Bustad Lecture with Megan Mueller

Katy Heaton

Distinguished Lecturer is Megan Mueller, a psychologist and co-director of the Tufts Institute for Human-Animal Interaction at Tufts University

The Human-Animal Bond and Developmental Science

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Location: ADBF 1002 or via ZoomMeeting ID: 979 4437 2560, Passcode: 757974

Lecture Description: The human-animal bond plays a key role in constructing the fabric of many communities across the world. Exploring how human-animal interactions fit within the integrated ecology of family systems requires nuanced scientific tools and a diverse array of research designs. Human-animal relationships are complex, dynamic, and highly individual. The level of scientific innovation applied to human-animal interaction research continues to increase rapidly, and approaches rooted in developmental science allow researchers to explore and explain the inherent complexities in these relationships. Understanding when and how companion animals contribute to family systems provides critical information for practitioners and policymakers about how to design interventions and programs that will support human and animal health and well-being across the lifespan.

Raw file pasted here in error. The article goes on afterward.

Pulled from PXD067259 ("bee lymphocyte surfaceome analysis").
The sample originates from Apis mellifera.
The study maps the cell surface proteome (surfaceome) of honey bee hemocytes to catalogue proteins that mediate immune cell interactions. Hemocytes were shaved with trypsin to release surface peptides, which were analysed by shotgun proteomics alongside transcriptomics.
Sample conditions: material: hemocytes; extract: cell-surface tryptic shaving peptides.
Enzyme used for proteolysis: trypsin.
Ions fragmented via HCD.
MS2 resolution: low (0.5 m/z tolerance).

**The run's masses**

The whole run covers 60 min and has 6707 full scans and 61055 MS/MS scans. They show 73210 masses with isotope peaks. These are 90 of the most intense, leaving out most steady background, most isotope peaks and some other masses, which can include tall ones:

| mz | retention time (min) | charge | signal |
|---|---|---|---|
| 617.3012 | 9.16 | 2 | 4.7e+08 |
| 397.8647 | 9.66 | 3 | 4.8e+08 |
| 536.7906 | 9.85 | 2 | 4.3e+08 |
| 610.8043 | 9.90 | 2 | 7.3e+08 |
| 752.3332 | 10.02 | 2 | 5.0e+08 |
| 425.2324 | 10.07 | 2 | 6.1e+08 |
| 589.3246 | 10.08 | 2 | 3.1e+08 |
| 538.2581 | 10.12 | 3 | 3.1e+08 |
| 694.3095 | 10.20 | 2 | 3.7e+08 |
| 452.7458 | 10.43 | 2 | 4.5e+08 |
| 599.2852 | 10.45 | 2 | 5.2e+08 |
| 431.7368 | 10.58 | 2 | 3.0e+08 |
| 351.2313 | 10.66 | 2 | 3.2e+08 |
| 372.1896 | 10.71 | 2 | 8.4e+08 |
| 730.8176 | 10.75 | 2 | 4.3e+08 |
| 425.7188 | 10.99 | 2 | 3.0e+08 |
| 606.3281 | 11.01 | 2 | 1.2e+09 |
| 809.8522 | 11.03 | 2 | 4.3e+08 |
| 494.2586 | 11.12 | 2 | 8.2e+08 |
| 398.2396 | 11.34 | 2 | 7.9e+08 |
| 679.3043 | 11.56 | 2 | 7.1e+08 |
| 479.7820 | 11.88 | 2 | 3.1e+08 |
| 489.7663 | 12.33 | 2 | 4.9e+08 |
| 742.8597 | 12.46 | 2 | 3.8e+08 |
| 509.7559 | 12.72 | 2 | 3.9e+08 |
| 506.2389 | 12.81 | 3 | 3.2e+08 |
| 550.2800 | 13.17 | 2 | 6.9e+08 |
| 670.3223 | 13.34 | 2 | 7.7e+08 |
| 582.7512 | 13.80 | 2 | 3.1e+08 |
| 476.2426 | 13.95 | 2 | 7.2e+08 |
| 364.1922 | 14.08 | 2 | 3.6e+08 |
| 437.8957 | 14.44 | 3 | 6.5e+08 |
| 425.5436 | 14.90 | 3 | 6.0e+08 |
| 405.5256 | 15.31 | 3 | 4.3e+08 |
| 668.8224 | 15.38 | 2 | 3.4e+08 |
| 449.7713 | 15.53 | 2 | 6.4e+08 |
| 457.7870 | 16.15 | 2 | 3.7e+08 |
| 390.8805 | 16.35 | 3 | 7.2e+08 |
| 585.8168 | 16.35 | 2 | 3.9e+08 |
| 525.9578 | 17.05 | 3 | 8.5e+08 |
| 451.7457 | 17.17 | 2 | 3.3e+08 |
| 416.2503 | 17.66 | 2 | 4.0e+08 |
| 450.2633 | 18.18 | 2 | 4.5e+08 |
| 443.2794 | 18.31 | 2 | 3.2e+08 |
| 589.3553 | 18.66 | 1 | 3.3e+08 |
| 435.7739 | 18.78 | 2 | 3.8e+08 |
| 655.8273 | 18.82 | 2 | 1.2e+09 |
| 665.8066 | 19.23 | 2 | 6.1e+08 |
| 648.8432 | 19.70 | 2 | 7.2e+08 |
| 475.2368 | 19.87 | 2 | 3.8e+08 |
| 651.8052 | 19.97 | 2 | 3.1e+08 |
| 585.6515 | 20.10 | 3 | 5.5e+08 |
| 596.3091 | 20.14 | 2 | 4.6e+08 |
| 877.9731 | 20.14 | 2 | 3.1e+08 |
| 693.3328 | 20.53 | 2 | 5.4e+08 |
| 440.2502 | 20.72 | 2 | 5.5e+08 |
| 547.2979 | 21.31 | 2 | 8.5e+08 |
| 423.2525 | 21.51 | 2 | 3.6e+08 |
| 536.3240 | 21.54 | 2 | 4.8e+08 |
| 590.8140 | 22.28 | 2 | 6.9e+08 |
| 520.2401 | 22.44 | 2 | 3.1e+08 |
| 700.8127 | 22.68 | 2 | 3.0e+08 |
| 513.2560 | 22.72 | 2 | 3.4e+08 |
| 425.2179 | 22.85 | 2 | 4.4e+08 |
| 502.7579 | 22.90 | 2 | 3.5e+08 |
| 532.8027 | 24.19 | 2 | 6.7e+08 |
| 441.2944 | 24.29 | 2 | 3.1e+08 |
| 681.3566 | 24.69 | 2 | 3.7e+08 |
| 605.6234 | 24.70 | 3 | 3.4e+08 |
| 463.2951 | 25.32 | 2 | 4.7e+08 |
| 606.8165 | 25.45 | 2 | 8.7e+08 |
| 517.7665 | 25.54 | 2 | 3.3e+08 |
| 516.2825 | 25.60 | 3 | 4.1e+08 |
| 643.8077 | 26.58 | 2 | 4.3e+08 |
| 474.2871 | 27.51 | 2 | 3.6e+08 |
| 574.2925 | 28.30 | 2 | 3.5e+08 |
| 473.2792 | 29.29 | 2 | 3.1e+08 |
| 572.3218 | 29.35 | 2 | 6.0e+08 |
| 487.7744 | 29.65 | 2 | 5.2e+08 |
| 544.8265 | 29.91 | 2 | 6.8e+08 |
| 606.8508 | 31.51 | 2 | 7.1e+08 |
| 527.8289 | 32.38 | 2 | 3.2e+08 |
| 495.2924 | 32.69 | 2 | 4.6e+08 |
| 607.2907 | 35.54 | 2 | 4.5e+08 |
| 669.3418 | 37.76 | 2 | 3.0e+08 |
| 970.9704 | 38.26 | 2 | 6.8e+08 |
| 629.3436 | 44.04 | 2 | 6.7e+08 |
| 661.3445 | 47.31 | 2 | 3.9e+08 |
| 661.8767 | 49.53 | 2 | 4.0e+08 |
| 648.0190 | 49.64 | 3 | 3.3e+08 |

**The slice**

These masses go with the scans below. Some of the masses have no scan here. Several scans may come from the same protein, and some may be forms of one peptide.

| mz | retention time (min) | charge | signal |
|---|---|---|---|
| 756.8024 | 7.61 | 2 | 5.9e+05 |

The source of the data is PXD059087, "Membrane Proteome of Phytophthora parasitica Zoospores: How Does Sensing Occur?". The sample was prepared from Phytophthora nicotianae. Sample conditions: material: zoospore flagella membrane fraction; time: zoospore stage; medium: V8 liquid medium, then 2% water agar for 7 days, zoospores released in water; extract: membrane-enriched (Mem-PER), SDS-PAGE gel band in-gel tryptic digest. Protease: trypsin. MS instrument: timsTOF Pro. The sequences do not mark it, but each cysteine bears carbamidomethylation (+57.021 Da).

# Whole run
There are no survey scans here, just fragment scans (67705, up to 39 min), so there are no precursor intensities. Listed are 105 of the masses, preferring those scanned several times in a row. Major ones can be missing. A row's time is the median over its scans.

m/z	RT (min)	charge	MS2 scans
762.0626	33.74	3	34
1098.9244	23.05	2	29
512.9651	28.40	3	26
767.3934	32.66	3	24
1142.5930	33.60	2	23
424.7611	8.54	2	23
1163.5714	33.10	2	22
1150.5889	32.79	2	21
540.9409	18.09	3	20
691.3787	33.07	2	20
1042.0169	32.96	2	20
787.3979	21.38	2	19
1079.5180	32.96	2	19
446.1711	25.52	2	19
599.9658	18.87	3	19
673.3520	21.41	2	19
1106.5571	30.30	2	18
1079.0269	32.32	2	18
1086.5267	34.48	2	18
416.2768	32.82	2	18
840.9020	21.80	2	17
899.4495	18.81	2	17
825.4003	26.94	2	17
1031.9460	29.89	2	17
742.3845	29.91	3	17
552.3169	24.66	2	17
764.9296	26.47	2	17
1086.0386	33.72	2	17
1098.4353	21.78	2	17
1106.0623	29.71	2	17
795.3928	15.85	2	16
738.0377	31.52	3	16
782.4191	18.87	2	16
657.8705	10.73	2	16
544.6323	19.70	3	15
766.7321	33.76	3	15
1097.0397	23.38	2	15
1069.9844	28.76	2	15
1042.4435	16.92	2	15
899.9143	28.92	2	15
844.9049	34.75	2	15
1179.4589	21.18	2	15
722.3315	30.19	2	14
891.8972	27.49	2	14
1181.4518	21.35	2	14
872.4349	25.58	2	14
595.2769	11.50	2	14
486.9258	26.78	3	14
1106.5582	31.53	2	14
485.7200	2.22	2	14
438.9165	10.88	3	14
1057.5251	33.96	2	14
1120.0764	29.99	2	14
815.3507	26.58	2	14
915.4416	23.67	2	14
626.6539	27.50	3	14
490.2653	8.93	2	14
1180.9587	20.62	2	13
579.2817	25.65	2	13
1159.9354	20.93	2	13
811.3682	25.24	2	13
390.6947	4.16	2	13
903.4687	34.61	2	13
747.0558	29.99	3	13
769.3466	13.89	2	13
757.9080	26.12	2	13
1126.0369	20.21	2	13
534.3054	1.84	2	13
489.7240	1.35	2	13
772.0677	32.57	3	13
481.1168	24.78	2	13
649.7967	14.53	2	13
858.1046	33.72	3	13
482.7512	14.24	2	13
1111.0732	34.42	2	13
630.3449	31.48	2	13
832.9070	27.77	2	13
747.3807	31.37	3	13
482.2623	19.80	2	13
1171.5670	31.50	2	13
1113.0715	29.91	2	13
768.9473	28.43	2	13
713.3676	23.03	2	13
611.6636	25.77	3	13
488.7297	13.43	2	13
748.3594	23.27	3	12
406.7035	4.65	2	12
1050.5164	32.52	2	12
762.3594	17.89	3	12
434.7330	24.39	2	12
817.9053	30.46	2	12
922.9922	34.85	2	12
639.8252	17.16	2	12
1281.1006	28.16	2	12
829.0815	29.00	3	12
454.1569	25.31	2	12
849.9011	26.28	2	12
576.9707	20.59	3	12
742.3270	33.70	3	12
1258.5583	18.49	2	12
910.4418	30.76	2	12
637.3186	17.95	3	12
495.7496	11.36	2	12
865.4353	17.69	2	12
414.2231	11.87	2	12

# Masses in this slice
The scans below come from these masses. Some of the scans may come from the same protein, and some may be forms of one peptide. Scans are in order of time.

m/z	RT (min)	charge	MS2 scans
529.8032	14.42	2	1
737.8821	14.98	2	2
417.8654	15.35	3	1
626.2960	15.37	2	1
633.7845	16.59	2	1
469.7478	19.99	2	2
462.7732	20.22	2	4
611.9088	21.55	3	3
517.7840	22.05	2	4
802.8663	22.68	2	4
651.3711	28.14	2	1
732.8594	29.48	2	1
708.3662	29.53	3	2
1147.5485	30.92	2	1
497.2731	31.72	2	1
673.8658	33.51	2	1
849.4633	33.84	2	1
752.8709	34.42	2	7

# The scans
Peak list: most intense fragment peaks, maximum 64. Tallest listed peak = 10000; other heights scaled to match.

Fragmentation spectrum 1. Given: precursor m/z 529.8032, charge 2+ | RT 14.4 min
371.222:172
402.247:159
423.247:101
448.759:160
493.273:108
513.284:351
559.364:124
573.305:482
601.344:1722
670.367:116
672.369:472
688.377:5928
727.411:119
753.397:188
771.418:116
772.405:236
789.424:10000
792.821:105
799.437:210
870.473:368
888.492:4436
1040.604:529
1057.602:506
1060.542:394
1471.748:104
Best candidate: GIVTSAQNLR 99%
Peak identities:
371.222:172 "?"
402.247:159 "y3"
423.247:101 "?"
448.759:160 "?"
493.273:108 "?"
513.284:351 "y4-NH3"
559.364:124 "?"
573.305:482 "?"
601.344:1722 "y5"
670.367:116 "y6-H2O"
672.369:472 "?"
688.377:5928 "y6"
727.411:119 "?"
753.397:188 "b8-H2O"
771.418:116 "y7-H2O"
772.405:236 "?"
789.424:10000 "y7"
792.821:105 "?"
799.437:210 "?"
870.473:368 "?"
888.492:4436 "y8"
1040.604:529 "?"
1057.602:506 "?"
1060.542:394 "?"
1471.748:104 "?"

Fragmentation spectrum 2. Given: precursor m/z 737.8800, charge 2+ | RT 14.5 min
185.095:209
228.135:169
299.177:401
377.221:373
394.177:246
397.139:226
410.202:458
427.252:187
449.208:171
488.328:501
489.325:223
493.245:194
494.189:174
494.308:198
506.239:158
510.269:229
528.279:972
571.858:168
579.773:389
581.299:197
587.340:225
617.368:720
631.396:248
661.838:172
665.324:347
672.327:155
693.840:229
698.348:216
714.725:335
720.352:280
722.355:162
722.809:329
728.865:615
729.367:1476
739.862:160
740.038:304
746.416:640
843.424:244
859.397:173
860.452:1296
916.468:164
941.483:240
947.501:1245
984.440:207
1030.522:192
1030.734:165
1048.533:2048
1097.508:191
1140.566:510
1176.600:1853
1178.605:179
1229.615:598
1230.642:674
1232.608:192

Speaker BIO: Dr. Megan Kiely Mueller is an Associate Professor of human-animal interaction at the Cummings School of Veterinary Medicine at Tufts University, and Co-Director of the Tufts Institute for Human-Animal Interaction. She is also a senior fellow at the Jonathan M. Tisch College of Civic Life at Tufts University and teaches in the M.S. in Animals and Public Policy program at the Center for Animals and Public Policy. Dr. Mueller is a developmental psychologist, and her research program focuses on assessing the effects of pet ownership and animal-assisted interventions on adolescent development and family functioning. In particular, her work focuses on how human-animal interaction can support youth with social anxiety and promote thriving in adolescence. Her research has been funded by the National Institutes of Health (NIH), and private foundations, and she was recently the recipient of a NARSAD Young Investigator Award. Her work has been published in numerous scientific journals and media outlets. She is also a board member of Tufts Paws for People, a Pet Partners Community Partner therapy animal group.


Washington State University